If you would like a free resource on how to build more spiritual discipline into your life, consider downloading my free eBook, “Catholic Discipline: 8 Daily Habits Toward Living a Holier Life.”

Here’s the introduction to get you started:

We are wired to become better than we currently are in every aspect of our lives. Innately, we know that our current state is not where we need to be, and so we take the necessary steps to develop the skills to rise to a higher level. Athletes train with passion and deny themselves unhealthy diets to win the crown of victory. Chefs seek out the best ingredients and analyze every recipe until their palates are satiated. Writers spend countless hours writing, editing, and revising their words until they have articulated their message with perfect clarity.

There is nothing worthwhile in life that comes without discipline. As Catholics, there is nothing more worthwhile than attaining the ultimate degree of spiritual perfection. And doing so is no different than the athlete, the chef, the writer, etc. To rise to the highest of spiritual clarity, we must become intentional in our approach and disciplined in our pursuit of God.

The words disciple and discipline come from the same Latin root word, discipere, which means “to grasp intellectually, analyze thoroughly.” It would make sense then that, in order for anyone to grow in holiness as a disciple of Jesus Christ, they must first take intentional steps toward grasping him intellectually and analyzing him thoroughly. After all, it was He who gave us these conditions for discipleship; “Whoever wishes to come after me must deny himself, take up his cross, and follow me. For whoever wishes to save his life will lose it, but whoever loses his life for my sake will find it.”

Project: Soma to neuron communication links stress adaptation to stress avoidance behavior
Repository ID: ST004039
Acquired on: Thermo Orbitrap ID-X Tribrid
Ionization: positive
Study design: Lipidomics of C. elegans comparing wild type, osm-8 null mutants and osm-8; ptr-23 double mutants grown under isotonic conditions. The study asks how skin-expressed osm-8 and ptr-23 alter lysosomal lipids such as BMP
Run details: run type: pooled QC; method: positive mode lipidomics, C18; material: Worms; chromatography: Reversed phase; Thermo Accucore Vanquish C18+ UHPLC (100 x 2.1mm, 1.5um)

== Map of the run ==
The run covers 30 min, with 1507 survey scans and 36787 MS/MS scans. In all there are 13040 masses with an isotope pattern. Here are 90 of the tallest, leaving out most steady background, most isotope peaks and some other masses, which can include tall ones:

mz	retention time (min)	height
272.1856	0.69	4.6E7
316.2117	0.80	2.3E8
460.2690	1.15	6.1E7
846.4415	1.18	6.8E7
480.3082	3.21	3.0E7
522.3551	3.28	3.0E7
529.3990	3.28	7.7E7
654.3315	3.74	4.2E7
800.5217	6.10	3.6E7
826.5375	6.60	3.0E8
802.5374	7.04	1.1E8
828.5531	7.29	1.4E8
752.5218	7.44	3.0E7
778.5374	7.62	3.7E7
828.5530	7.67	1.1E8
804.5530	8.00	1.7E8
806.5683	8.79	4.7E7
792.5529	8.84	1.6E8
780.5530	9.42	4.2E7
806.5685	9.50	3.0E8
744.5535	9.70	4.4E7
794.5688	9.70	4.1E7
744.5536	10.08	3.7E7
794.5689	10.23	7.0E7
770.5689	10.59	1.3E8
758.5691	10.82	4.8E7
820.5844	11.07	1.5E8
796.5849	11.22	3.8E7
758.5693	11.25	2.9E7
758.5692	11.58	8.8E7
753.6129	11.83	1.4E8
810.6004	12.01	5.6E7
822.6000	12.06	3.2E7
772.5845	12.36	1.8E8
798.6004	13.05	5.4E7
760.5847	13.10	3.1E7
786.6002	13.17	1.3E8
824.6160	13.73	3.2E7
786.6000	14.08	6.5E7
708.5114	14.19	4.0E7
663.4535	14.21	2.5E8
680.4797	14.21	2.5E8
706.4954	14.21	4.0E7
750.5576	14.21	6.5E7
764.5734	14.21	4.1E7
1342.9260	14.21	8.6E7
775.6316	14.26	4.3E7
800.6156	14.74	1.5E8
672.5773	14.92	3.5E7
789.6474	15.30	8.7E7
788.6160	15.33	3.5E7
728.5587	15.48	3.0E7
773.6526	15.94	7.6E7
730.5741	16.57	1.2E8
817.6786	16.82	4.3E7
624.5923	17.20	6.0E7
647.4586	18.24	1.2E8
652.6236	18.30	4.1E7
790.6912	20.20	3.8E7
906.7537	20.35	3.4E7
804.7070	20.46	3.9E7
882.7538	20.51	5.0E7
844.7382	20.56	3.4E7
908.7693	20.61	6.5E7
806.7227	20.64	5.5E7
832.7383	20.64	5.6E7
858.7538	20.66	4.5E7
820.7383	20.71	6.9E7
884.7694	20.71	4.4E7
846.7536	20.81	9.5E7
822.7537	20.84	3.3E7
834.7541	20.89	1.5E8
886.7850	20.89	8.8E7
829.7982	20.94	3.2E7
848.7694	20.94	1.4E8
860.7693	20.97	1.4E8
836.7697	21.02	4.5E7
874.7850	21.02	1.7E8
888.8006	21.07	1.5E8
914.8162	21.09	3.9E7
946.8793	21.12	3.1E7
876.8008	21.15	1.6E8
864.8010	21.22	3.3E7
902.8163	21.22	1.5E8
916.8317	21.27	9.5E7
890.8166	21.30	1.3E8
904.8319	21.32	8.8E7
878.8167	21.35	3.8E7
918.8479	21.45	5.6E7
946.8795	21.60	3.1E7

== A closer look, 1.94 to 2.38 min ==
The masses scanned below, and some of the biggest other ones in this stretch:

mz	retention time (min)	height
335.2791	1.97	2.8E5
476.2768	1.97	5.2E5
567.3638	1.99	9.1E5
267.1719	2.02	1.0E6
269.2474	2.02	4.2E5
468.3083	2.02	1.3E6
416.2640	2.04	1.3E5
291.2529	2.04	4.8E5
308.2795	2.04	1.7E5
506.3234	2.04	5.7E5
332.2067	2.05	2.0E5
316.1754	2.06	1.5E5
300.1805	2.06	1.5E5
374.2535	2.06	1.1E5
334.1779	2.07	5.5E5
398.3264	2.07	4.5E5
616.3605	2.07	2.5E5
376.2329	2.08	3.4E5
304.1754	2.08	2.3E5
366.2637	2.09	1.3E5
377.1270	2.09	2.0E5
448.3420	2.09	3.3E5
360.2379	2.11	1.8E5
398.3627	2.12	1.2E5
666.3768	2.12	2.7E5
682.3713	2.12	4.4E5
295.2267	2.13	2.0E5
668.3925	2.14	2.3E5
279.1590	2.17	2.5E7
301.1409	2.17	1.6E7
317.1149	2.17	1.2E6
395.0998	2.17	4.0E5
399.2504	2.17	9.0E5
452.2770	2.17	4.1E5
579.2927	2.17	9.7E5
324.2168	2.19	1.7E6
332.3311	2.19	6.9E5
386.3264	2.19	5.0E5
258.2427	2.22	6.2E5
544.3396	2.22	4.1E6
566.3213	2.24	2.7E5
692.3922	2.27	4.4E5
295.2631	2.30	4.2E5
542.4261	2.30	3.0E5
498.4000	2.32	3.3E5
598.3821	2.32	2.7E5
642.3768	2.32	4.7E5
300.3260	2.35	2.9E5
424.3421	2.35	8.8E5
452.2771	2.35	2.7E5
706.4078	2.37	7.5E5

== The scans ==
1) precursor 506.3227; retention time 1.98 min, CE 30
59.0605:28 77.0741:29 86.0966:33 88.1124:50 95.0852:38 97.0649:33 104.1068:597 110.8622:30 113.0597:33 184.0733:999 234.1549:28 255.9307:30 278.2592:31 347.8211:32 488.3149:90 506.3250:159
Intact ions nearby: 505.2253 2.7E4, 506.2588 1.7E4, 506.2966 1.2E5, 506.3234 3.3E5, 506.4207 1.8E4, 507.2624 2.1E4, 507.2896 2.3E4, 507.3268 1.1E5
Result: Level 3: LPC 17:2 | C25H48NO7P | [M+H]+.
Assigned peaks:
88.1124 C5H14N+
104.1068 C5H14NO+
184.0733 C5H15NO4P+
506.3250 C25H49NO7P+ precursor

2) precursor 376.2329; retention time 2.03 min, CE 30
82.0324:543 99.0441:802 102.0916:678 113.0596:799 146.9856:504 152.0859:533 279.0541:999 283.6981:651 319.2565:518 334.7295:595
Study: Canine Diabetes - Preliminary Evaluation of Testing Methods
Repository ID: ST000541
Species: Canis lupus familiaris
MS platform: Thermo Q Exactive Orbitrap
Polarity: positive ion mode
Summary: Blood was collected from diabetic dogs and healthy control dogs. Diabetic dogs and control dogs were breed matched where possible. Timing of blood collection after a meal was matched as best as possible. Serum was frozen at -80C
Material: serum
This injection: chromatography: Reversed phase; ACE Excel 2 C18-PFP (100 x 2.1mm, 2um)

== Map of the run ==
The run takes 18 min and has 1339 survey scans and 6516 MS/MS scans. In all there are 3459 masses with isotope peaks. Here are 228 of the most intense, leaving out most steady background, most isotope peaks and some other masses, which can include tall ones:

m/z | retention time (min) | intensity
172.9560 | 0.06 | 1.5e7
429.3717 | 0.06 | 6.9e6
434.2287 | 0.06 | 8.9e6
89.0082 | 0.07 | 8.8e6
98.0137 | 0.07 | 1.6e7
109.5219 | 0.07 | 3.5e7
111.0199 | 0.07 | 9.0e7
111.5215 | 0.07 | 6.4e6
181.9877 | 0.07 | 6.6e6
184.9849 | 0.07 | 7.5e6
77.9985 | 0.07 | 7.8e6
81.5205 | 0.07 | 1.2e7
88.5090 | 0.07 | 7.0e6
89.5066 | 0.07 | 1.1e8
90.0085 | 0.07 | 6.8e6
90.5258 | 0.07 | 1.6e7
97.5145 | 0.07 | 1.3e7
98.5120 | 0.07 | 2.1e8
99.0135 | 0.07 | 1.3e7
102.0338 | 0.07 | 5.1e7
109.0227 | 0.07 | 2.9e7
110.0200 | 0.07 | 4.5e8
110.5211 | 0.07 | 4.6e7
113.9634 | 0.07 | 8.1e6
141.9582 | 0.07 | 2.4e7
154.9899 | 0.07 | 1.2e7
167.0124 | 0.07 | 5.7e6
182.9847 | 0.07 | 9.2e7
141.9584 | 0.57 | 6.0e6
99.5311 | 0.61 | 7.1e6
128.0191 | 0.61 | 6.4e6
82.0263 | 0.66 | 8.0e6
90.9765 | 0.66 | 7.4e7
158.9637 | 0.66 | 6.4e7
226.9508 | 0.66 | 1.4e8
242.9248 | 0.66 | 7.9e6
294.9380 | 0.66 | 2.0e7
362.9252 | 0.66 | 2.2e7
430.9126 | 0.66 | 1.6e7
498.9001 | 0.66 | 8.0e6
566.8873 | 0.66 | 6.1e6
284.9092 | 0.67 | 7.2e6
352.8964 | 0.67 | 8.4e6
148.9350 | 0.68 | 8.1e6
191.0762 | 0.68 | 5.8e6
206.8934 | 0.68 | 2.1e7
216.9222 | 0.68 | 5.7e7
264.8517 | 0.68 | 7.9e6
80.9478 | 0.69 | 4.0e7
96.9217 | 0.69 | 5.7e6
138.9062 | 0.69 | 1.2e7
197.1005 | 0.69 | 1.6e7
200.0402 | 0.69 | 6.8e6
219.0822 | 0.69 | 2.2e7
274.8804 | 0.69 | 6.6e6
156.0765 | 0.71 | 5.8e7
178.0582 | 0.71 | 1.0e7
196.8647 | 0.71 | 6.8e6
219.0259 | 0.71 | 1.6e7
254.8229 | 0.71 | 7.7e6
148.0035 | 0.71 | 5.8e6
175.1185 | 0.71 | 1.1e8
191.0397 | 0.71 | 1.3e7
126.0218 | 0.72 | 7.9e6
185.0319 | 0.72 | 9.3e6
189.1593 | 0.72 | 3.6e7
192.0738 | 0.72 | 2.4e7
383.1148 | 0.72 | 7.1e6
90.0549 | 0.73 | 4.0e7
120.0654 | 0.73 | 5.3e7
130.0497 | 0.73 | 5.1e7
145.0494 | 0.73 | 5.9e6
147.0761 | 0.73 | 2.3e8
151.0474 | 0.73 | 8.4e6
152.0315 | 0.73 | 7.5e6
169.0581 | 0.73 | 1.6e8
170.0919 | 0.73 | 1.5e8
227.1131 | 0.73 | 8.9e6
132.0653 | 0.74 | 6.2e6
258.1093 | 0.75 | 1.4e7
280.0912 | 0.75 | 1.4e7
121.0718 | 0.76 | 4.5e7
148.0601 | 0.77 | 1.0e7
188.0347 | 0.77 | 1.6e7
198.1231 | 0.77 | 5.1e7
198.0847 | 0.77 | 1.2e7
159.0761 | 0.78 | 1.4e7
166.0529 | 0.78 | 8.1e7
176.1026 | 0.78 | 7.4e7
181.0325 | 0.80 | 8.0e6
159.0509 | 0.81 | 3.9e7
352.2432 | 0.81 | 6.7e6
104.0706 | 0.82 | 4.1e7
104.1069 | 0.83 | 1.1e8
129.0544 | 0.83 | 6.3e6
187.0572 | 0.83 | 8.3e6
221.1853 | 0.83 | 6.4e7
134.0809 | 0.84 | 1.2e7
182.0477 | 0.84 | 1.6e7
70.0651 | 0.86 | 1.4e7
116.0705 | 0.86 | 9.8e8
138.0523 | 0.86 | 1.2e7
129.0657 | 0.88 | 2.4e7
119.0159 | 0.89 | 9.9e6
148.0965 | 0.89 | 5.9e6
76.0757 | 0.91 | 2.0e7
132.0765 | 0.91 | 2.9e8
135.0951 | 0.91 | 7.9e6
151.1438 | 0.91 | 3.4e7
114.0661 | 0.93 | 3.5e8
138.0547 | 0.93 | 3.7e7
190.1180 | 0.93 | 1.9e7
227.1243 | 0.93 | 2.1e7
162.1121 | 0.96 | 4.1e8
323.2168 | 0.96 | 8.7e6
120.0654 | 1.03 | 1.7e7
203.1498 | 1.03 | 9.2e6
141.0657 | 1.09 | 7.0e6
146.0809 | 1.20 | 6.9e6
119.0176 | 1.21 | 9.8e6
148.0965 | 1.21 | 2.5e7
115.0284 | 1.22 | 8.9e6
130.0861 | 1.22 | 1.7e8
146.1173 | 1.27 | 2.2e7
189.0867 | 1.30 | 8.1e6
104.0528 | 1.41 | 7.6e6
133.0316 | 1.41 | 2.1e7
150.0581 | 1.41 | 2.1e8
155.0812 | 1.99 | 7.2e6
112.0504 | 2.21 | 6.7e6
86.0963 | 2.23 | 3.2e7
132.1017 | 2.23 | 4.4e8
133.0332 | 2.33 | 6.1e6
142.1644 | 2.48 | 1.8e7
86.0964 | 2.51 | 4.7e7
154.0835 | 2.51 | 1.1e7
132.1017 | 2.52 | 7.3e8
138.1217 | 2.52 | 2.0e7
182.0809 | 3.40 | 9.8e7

So, how do we know when we’ve “made it?” How do we know when we’ve “lost” our lives in order to become a true disciple of God?

We look to the Saints.

Hagiography: (noun) biography of saints or venerated persons.

What I’ve discovered in my life-long study of hagiography is that all of the Saints I’ve met through my research, without exception, have shared a common discipline in their spiritual development. Granted, they all lived out their charitable lives in unique ways due to their talents, the time periods in which they lived, etc., but as a whole, they all shared 8 specific traits that led to their sanctity.

These 8 traits are a template, a mold that anyone can use even today to accomplish the same results. Discover how to accomplish these eight daily habits, and I guarantee you’ll receive the unfailing treasure of Wisdom, whose gifts you receive from discipline will turn you into his disciple.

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Photo by Sarah Moon on Unsplash


T.J. Burdick the author of several books and articles on the Catholic faith. He writes and speaks on how to grow in holiness amongst the distractions and difficulties of the current age. When he is not spending time with his family or writing books, you can find him teaching courses on the Catholic faith through Signum Dei ( For more about T.J., visit his site at